City administrator, business frustrated at lack of progress in clean up campaign - InfoNews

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City administrator, business frustrated at lack of progress in clean up campaign

Despite paying an additional $47,000 for RCMP overtime, $42,000 in additional security lighting and $40,000 more for bylaw services, among other expenditures, City Administrator Peter Weeber said the problems with anti-social, lawless behavior and public drug use continues in the city.
September 04, 2018 - 4:19 PM

PENTICTON - The City of Penticton has spent more than $350,000 this summer in its ongoing campaign to clean up city streets and make downtown safer - with little to show for the expenditure.

Chief Administrative Officer Peter Weeber updated City Council at the Committee of the Whole meeting this afternoon, Sept. 4.

Weeber says the city has spent $352,600 to date on the issue. Expenditures include $20,000 for needle pickup, $57,000 in public washroom repairs, and $90,000 in private security expenses.

A public relations campaign known as "See something, say something" has cost the city $5,000 to date, and clean up of the troublesome residence at 377 Winnipeg cost a further $25,000.

The city’s efforts began with a declaration early in July “the party was over” for those who are intent on causing criminal or social issues in the city.

Penticton has added new security lighting downtown, moved park benches, trimmed trees in public areas, in addition to concerted efforts by the city’s bylaw enforcement department to move people along as part of the city’s campaign to stop anti-social and illegal activities blatantly taking place on city streets.

But in spite of stepped up efforts by police, private security and the city’s bylaw staff, Weeber said the unacceptable activity continues in the city, providing ample visible proof in a power point presentation to council this afternoon.

He said school district property was targeted after enforcement officers moved the transients away from the city’s main streets.

"As much success as we had moving people around, some people hunkered down and just did whatever they wanted, and the consequences weren’t there,” Weeber said.

He said the city had to do more work making people more accountable.

Weeber’s photos included transients using drugs in public places, setting up camp wherever there was access to electricity, and openly sleeping in public. He said some of those on the street weren’t committing crimes but needed help to get off the street.

“If you’re here to tell us how you feel, we all feel the same way, and we’re doing everything we can to manage it. But how do you manage it? You can’t really say these people are trespassing, it’s public property. You’re not allowed to camp there, but bylaw chases them away and they leave and come back an hour later. We can’t be everywhere at once,” he said.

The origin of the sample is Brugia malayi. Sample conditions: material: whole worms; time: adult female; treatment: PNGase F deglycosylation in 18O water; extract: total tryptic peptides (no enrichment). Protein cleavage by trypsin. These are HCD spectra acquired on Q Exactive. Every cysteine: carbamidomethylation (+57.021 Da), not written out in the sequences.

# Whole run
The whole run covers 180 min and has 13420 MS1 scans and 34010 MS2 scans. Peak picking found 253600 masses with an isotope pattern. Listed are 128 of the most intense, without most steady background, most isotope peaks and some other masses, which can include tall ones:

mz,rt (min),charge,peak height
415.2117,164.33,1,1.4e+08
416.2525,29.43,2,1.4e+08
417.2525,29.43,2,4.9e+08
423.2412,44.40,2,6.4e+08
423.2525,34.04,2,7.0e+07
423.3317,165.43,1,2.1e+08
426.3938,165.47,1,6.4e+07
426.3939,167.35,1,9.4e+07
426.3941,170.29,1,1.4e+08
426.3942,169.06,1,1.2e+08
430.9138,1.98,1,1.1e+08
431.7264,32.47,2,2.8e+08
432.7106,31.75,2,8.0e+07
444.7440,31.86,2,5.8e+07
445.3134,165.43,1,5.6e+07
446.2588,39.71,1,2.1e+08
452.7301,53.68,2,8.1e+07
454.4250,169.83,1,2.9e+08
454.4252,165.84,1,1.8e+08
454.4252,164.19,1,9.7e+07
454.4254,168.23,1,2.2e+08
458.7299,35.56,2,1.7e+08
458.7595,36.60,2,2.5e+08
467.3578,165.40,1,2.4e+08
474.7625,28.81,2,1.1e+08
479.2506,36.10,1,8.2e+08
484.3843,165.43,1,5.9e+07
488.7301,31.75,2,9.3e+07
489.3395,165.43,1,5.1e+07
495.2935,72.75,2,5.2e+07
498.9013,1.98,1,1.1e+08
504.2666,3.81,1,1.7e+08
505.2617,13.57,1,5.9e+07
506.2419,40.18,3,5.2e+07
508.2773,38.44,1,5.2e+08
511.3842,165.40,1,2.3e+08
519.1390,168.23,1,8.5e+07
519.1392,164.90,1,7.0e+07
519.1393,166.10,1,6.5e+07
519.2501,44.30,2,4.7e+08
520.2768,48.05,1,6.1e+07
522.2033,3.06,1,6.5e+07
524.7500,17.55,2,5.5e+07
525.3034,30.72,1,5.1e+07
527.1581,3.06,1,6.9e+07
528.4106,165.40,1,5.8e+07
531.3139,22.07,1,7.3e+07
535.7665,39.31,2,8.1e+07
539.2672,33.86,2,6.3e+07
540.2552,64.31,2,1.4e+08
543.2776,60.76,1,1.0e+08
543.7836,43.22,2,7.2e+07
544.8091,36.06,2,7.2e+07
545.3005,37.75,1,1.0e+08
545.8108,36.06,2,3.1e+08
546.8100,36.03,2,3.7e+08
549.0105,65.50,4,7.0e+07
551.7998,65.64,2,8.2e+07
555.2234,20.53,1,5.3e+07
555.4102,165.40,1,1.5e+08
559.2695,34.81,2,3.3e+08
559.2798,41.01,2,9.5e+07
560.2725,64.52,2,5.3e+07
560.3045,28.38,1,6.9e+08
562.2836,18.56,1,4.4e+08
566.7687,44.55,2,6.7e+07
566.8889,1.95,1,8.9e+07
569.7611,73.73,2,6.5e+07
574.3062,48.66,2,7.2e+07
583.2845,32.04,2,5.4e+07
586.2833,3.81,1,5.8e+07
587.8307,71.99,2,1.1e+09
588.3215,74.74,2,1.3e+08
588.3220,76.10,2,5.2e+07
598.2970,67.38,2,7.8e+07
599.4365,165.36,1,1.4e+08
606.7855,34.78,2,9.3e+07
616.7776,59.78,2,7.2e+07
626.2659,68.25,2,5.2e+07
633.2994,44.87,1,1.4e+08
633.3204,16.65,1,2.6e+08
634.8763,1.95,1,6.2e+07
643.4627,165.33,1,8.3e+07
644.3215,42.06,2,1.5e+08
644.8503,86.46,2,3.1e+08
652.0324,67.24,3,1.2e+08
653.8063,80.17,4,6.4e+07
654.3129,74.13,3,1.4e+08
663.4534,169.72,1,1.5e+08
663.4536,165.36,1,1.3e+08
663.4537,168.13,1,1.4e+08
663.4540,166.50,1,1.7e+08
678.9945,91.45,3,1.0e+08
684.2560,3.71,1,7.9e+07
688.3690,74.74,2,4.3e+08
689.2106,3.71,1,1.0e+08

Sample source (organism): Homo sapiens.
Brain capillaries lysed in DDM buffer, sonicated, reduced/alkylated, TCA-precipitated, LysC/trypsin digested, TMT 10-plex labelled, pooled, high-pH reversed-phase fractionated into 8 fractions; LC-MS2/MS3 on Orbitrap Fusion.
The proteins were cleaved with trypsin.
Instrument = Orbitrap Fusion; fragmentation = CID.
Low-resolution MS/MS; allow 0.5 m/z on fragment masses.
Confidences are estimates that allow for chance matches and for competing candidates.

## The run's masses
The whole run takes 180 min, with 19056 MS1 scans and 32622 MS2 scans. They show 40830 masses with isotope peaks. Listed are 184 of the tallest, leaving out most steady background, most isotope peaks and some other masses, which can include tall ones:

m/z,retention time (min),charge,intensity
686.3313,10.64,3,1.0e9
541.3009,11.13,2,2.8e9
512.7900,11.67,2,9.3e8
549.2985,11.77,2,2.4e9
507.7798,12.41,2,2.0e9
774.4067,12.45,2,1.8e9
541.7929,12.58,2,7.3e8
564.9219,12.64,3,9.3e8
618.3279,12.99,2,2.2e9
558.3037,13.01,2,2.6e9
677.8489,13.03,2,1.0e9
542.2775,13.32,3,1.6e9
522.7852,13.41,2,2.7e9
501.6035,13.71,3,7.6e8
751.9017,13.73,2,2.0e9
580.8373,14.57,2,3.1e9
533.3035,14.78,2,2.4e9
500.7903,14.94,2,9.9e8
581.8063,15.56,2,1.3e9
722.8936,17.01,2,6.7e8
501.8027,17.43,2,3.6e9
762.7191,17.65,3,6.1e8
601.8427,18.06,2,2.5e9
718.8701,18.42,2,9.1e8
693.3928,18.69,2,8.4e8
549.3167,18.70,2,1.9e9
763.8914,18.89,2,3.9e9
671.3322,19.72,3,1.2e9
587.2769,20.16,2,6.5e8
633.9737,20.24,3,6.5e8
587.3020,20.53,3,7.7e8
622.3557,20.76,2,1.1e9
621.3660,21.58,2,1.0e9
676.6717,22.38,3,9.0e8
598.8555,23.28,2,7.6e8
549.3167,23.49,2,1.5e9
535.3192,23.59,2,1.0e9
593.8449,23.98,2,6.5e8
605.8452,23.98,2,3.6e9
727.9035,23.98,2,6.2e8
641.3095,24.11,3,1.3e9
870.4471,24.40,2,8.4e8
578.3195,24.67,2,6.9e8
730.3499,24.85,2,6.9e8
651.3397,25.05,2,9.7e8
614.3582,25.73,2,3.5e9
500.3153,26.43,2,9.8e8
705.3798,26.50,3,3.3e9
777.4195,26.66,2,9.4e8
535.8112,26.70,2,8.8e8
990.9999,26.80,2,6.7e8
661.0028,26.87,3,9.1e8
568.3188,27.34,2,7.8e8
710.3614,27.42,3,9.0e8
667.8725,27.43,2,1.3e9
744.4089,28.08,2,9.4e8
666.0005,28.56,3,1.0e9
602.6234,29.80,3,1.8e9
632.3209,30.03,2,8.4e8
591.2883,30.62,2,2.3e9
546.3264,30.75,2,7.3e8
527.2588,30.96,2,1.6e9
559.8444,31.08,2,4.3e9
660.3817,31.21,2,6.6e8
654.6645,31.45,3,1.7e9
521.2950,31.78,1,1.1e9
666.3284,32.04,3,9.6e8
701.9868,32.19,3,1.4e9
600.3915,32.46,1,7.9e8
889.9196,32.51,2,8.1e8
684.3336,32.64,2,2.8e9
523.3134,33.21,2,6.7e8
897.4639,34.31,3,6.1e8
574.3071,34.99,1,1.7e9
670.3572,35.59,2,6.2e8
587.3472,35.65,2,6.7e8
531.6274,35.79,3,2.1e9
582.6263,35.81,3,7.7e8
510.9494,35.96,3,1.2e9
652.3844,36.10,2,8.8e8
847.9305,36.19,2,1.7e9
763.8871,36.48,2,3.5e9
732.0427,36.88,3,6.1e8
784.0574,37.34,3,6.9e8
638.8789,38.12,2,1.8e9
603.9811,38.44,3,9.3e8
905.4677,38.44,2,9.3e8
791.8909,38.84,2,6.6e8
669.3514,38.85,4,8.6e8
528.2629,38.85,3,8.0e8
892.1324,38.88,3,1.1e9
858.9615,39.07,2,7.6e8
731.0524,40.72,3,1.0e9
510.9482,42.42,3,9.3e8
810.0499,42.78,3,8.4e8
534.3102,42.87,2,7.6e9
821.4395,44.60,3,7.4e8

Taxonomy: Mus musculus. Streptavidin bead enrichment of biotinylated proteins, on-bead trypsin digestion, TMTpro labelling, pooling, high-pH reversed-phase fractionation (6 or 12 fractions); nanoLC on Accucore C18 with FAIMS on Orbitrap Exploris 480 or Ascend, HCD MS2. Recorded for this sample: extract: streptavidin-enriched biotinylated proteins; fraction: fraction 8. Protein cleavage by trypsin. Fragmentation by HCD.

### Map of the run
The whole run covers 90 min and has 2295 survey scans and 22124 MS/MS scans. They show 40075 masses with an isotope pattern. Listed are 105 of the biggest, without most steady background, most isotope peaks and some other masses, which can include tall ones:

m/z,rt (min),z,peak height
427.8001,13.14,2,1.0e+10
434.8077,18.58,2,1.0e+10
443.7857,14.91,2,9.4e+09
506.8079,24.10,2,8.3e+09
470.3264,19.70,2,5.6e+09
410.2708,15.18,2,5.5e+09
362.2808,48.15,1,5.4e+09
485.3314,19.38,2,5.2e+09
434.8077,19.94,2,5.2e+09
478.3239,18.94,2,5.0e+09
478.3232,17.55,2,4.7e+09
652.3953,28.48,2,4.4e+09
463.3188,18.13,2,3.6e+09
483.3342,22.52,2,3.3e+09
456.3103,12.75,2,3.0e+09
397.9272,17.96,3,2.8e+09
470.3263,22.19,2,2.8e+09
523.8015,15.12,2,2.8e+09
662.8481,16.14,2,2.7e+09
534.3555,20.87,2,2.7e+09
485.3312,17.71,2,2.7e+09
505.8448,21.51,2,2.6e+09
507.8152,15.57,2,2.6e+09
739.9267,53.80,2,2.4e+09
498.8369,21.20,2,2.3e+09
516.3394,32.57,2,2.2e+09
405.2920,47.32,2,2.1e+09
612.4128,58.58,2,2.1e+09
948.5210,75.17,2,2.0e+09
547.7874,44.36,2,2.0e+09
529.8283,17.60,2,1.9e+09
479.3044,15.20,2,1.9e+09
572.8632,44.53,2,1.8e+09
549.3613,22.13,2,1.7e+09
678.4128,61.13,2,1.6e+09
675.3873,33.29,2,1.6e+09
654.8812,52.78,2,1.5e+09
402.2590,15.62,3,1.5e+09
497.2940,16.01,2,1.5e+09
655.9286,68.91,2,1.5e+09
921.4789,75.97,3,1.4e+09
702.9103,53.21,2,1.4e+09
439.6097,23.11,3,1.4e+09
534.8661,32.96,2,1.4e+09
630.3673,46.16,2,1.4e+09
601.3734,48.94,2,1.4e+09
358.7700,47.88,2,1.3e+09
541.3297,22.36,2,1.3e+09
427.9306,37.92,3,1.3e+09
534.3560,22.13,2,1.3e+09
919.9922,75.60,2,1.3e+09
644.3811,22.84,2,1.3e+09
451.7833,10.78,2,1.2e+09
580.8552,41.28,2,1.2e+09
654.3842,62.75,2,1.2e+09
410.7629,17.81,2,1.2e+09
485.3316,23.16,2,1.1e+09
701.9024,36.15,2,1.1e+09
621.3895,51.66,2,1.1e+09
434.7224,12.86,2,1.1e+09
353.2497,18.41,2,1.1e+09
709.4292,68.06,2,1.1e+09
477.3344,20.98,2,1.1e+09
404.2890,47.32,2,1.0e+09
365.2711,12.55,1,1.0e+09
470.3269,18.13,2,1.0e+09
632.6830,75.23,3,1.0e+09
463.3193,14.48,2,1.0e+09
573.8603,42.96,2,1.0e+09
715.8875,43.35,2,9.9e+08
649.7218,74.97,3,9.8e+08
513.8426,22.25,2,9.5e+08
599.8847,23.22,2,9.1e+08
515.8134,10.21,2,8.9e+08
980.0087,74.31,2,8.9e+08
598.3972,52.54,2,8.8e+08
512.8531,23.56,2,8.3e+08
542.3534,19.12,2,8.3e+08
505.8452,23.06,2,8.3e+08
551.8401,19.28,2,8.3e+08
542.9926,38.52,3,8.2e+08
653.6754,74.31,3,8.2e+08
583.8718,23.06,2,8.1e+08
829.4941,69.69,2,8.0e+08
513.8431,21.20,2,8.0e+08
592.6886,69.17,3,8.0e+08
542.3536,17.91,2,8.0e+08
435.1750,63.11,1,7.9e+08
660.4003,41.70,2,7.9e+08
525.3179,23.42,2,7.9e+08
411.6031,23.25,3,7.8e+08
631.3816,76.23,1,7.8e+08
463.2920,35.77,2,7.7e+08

He noted the city has had to lock the public washrooms to deter vandalism, yet they receive complaints because residents can’t legitimately use them.

“How do you deal with this, with police, private security and bylaw enforcement?  How do I manage that, as a city person?” Weeber said, adding the problems are frustrating and difficult to solve.

“We’re at about $352,000 we’ve wasted, running around in circles, fixing damage, chasing people and dealing with needles. That’s where you’re at. I’m sure that money could’ve been better spent somewhere else,” he said.

Weeber said the city continued to work on solutions, which included housing, targeting youth for early treatment of addiction and applying for grants from higher levels of government.

Downtown Penticton Association Executive Director Lynn Allin said the association appreciated the increased security presence in the downtown area but were continuing to look for more security and foot patrol downtown.

In sharing data collected from members, Allin said business owners were reporting fatigue, with fading empathy for the social issues surrounding transients.

“They just want their staff to feel safe, going to and coming home from work without feeling threatened or any kind of issues for their staff. That’s a really, really big thing we’re hearing over and over again,” she said, adding members also frequently asked what the RCMP plans were for identifying, arresting and removing drug dealers from the city.

Allin said perception was everything, and even with the expensive effort put forward to date by the city, many members felt things were not getting better.

“It’s still not understood by many we are still dealing with intoxication, open drug use, bad behaviour, and washrooms being used for illegal behaviour. Business owners have exceeded their capacity in understanding why we’re still in this situation,” she told council.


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